If paradise were a place on earth, it would be somewhere on the Andaman coast of Thailand. The region is astoundingly beautiful—bright, clear, warm water teeming with wildlife from tropical fish to magnificent coral, even occasional sea cows and reef sharks (the kind that don’t eat people). The coast and islands have sandy beaches, and there are hundreds of small islands and limestone rock formations rising up out of the ocean. Inland, there are tropical rainforests, mangrove swamps, mountains, and waterfalls. If it’s an active vacation you’re looking for, there are abundant opportunities to snorkel, dive, sea kayak, or hike, especially in the numerous national parks.

Though many travelers go to one spot on the Andaman and plant themselves there for the duration, if you want to both indulge and explore, it’s an easy place to be a little more adventurous.But it’s not just the physical beauty and activities that make the Andaman coast such a great traveling experience. The region still offers a chance to glimpse rural and small-city life in Thailand. While Phuket has attracted residents from all over the world as well as transplants from Bangkok and other parts of the country, and largely feels like a commercialized tourist destination, if you travel north to Phang Nga Province, you’ll find small fishing villages along the coast where fishing families can often be found clearing nets at the end of the day or setting out squid to dry in the sun. To the south, in Satun, you’ll find a largely Muslim population and a fascinating blend of Islam and Buddhism evidenced in the houses of worship and the dress of the local people.

Rai Le beach in Krabi, Thailand.

Rai Le beach in Krabi, Thailand. Photo © efired/123rf.

In the past few decades, Phuket has really blossomed into a world-class destination for vacationers from all over the world, with all of the pros and cons that go with it. But traveling either north to Phang Nga or south to Krabi and Trang, things slow down again, although even in Trang there are more and more bungalows, resorts, and hotels for visitors being built every year. Though many travelers go to one spot on the Andaman and plant themselves there for the duration, if you want to both indulge and explore, it’s an easy place to be a little more adventurous. Public and private buses can take you from Phuket or Krabi either north or south along the coast, and if you rent a car, you’ll find the highway system exceptionally well maintained and generally navigable, even if you can’t read a word of Thai.

The Andaman coast is also perfect for island-hopping, and the best way to do that is by boat. There are plenty of ferries, speedboats, and longtails to take you from island to island and beach to beach. You can fly into Phuket, spend a few days on one of the nearby beaches, then take a boat to Phi Phi, Ko Lanta, or one of the other numerous islands in Phang Nga Bay, or hit 3-4 islands in one trip; there are hundreds of islands in the region to choose from. Some, such as Phi Phi, are arguably overpopulated with travelers and resorts. But there are still some beautiful islands you can stay on that feel less exploited by tourism and kinder to the natural surroundings.

Prices are still amazingly reasonable considering the physical landscape. Even in the most coveted areas, you’ll be able to find simple accommodations, sometimes right on the beach, for less than US$40 per night, even cheaper the farther away from Phuket you are. Of course, if you’re looking for five-star luxury, you’ll be able to find that, too. Some of the best resorts in the world have Andaman coast addresses.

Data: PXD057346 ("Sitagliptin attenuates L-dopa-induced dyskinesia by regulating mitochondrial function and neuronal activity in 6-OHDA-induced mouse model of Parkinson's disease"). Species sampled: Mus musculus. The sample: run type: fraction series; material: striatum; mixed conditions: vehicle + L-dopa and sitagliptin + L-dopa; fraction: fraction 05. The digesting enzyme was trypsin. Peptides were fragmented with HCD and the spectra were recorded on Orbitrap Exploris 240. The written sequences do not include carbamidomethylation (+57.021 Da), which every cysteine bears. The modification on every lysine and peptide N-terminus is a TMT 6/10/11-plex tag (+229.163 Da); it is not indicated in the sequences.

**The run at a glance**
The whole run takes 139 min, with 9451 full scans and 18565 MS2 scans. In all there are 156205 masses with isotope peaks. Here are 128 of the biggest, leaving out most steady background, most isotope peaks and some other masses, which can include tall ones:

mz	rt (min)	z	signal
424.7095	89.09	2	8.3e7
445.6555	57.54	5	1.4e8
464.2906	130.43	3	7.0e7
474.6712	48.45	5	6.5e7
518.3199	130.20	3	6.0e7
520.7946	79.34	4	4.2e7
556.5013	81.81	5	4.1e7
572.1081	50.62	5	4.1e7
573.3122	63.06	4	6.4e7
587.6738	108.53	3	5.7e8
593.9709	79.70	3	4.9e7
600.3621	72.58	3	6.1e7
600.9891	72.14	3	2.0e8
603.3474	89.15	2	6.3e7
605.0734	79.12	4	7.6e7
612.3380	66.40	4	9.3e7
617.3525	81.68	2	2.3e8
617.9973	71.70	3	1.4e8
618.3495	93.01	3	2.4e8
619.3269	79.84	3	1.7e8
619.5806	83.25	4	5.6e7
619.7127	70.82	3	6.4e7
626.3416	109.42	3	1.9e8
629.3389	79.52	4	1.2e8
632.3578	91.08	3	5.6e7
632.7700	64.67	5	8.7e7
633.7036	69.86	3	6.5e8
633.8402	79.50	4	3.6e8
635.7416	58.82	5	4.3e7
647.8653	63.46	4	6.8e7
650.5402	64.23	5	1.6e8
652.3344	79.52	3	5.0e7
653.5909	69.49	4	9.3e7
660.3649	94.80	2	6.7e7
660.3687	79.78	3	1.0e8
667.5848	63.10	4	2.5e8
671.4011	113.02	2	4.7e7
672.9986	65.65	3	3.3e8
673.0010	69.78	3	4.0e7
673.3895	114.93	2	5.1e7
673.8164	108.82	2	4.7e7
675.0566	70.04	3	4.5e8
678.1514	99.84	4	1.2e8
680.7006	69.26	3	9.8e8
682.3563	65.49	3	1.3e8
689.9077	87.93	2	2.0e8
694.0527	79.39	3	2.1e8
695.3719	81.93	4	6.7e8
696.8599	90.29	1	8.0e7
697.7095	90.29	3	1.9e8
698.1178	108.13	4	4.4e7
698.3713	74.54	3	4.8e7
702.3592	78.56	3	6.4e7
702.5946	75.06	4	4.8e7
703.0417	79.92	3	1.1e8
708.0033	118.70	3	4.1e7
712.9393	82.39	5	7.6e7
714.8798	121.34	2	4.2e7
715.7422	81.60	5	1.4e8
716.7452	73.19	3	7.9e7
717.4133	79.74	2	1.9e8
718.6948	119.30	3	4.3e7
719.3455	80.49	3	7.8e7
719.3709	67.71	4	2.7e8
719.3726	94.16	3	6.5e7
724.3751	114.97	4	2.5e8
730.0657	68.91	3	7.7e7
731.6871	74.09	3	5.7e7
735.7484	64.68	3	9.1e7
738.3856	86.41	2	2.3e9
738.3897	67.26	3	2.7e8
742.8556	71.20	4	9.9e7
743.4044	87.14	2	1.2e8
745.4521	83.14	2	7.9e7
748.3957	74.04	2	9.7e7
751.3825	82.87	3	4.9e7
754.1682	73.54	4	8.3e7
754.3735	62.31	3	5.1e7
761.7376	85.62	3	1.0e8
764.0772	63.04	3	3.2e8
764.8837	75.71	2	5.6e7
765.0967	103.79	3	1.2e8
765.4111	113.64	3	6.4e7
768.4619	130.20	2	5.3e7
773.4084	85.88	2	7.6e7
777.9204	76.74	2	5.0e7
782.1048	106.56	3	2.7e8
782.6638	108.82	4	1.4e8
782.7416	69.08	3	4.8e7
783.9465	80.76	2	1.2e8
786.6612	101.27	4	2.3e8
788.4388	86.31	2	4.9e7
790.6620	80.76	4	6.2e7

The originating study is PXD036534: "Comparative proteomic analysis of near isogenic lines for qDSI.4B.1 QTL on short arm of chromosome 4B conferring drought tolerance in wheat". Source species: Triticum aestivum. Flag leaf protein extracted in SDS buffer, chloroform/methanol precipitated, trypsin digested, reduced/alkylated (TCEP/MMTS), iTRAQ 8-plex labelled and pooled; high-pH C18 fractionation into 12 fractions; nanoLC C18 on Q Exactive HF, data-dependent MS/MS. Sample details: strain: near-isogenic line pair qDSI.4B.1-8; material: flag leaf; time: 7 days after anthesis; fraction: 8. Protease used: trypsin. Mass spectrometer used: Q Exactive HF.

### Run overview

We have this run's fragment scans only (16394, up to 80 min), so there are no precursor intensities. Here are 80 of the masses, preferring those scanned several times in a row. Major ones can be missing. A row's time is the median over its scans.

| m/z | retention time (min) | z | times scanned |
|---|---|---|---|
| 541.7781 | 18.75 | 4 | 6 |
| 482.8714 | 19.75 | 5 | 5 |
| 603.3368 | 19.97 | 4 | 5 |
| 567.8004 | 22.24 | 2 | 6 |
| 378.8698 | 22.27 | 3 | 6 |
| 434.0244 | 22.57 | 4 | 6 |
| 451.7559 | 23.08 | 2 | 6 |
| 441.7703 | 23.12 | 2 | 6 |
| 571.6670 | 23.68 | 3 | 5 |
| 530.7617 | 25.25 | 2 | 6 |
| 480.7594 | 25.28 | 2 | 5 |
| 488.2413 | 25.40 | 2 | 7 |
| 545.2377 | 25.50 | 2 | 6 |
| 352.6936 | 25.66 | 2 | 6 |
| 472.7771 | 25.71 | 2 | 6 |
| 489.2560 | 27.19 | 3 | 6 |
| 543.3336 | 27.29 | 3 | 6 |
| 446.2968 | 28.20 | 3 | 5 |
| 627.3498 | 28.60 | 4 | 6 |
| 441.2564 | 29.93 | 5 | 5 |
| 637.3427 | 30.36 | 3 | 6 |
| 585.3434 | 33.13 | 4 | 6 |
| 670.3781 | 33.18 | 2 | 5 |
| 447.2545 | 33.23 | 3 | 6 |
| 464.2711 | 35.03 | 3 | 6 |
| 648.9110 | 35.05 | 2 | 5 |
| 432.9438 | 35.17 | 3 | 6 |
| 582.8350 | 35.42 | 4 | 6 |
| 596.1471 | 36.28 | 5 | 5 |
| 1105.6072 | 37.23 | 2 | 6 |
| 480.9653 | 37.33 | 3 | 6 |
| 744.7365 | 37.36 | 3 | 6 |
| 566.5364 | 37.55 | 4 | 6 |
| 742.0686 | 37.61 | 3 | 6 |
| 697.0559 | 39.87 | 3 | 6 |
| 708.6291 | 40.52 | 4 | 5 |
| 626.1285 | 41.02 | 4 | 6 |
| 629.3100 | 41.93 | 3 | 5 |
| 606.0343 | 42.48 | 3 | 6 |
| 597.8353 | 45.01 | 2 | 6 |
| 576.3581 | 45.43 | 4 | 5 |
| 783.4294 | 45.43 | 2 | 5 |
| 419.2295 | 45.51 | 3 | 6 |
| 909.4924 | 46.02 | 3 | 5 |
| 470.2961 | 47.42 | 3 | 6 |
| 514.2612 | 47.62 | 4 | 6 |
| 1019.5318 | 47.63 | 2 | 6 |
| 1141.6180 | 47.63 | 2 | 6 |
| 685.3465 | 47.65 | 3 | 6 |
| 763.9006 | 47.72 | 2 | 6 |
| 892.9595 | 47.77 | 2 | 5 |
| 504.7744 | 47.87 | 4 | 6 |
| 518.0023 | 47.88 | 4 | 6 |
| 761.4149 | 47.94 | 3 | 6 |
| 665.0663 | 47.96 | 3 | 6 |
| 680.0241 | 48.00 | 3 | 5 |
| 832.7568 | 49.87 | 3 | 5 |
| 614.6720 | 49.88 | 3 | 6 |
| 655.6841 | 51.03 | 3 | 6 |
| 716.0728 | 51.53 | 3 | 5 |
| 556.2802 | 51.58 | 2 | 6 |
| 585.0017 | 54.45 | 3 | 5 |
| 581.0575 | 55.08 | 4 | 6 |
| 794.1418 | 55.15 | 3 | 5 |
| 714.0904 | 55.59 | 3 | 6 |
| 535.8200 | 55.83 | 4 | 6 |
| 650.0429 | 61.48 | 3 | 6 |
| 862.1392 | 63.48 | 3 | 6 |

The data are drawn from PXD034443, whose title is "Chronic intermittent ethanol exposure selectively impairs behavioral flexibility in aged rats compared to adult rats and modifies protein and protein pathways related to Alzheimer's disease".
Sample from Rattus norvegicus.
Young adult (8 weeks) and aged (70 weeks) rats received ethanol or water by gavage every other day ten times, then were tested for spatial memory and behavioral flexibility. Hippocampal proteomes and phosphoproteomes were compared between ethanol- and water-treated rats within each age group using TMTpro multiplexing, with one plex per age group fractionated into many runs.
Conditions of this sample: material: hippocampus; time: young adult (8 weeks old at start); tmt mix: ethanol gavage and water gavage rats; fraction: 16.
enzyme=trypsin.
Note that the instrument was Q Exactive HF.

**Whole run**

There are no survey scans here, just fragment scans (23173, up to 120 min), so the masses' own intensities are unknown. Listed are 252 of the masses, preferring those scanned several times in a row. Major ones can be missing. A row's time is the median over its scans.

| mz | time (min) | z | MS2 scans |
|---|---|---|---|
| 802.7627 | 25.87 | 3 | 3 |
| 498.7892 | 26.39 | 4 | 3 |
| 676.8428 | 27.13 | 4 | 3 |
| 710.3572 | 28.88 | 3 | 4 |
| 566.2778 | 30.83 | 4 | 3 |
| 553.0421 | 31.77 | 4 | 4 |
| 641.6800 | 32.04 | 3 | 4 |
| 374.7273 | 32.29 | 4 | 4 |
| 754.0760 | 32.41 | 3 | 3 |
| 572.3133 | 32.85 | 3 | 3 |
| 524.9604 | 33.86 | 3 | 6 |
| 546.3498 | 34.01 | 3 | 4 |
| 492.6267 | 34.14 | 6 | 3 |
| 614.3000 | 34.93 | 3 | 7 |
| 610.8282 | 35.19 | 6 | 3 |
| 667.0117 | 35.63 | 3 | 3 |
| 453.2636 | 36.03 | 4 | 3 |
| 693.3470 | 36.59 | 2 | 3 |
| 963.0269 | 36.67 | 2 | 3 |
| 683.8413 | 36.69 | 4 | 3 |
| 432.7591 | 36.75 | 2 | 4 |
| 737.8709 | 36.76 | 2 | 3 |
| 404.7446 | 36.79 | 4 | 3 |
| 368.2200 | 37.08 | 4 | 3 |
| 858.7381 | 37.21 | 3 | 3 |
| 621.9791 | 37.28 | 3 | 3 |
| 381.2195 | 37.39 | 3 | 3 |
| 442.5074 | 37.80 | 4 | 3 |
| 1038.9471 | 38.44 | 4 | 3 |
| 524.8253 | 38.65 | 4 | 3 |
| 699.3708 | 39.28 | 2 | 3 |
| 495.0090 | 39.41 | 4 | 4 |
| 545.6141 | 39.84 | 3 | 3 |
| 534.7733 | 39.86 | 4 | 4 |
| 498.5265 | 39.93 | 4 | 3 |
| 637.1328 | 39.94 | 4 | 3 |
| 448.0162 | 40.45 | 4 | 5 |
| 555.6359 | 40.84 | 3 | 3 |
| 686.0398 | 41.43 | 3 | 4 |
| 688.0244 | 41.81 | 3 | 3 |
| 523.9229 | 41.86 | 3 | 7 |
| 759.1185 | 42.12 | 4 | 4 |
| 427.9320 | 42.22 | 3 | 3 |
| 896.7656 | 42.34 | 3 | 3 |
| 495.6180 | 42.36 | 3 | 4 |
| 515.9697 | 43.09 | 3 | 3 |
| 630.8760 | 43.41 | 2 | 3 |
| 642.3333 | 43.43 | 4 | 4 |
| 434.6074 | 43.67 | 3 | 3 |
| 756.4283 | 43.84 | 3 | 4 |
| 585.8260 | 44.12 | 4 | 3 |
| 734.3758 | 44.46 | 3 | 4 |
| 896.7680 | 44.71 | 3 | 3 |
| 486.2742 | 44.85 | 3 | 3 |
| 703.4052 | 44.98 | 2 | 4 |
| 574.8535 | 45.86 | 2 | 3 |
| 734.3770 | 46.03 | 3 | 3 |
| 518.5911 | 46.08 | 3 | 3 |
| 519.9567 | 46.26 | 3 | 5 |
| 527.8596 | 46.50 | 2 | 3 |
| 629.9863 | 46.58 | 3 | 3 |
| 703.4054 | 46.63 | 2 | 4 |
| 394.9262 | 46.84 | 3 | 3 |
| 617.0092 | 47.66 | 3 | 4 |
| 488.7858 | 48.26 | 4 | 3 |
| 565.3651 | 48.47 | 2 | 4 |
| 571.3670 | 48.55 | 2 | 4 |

Travel map of Phang Nga Province, Thailand

Phang Nga Province

Travel map of Trang and Satun Provinces, Thailand

Trang and Satun Provinces

Planning Your Time on the Andaman Coast

How you plan your time depends mostly on what you want to get out of your vacation. If you’re hoping to pick a beach on the Andaman coast, grab a chair, and sit and relax for the duration of your time in Thailand, you won’t need to do much planning at all.

If you do choose to explore some of the region’s surrounding islands, remember that getting from one place to another can often take a few hours and involve taking land transportation to a pier and then a sometimes-long boat ride, especially if you are relying on public transportation. Many tour operators offer day trips to surrounding islands from Krabi or Phuket, and these can be an excellent way to see many different places at once, although you won’t have any control over the schedule or itinerary.

James Bond Island in Phang Nga Bay.

James Bond Island in Phang Nga Bay. Photo © Ihar Balaikin/123rf.

If you really want to explore each island (or stay overnight), your best bet is to take one of the large ferries from Phuket to Ko Phi Phi, Ko Lanta, or Krabi and then use the smaller longtail boats to take you to other islands in the vicinity. Some people prefer to base themselves on one of the more built-up islands (Ko Lanta or Ko Phi Phi) and explore the surrounding islands on day trips, but it’s just as easy to sleep on different islands or even camp at one of the island national parks. If you plan on island-hopping, make sure to pack light. Longtail boats, which are colorful wooden boats used for short trips, are small, usually not covered, and sometimes a little leaky. There’s no room for a large suitcase or even a very large backpack. It is also possible to charter a sailboat or speedboat to island-hop, but the cost is in the thousands of dollars for a multiday trip.

If you’ve come to the region primarily to dive, you’ll actually find it much easier to get around, as there are numerous large dive boats offering live-aboard, multiday dive trips that will take you to some of the best diving sites in the country. Trips generally depart from Phuket, Krabi, and Khao Lak.

Excerpted from the First Edition of Moon Phuket & Ko Samui.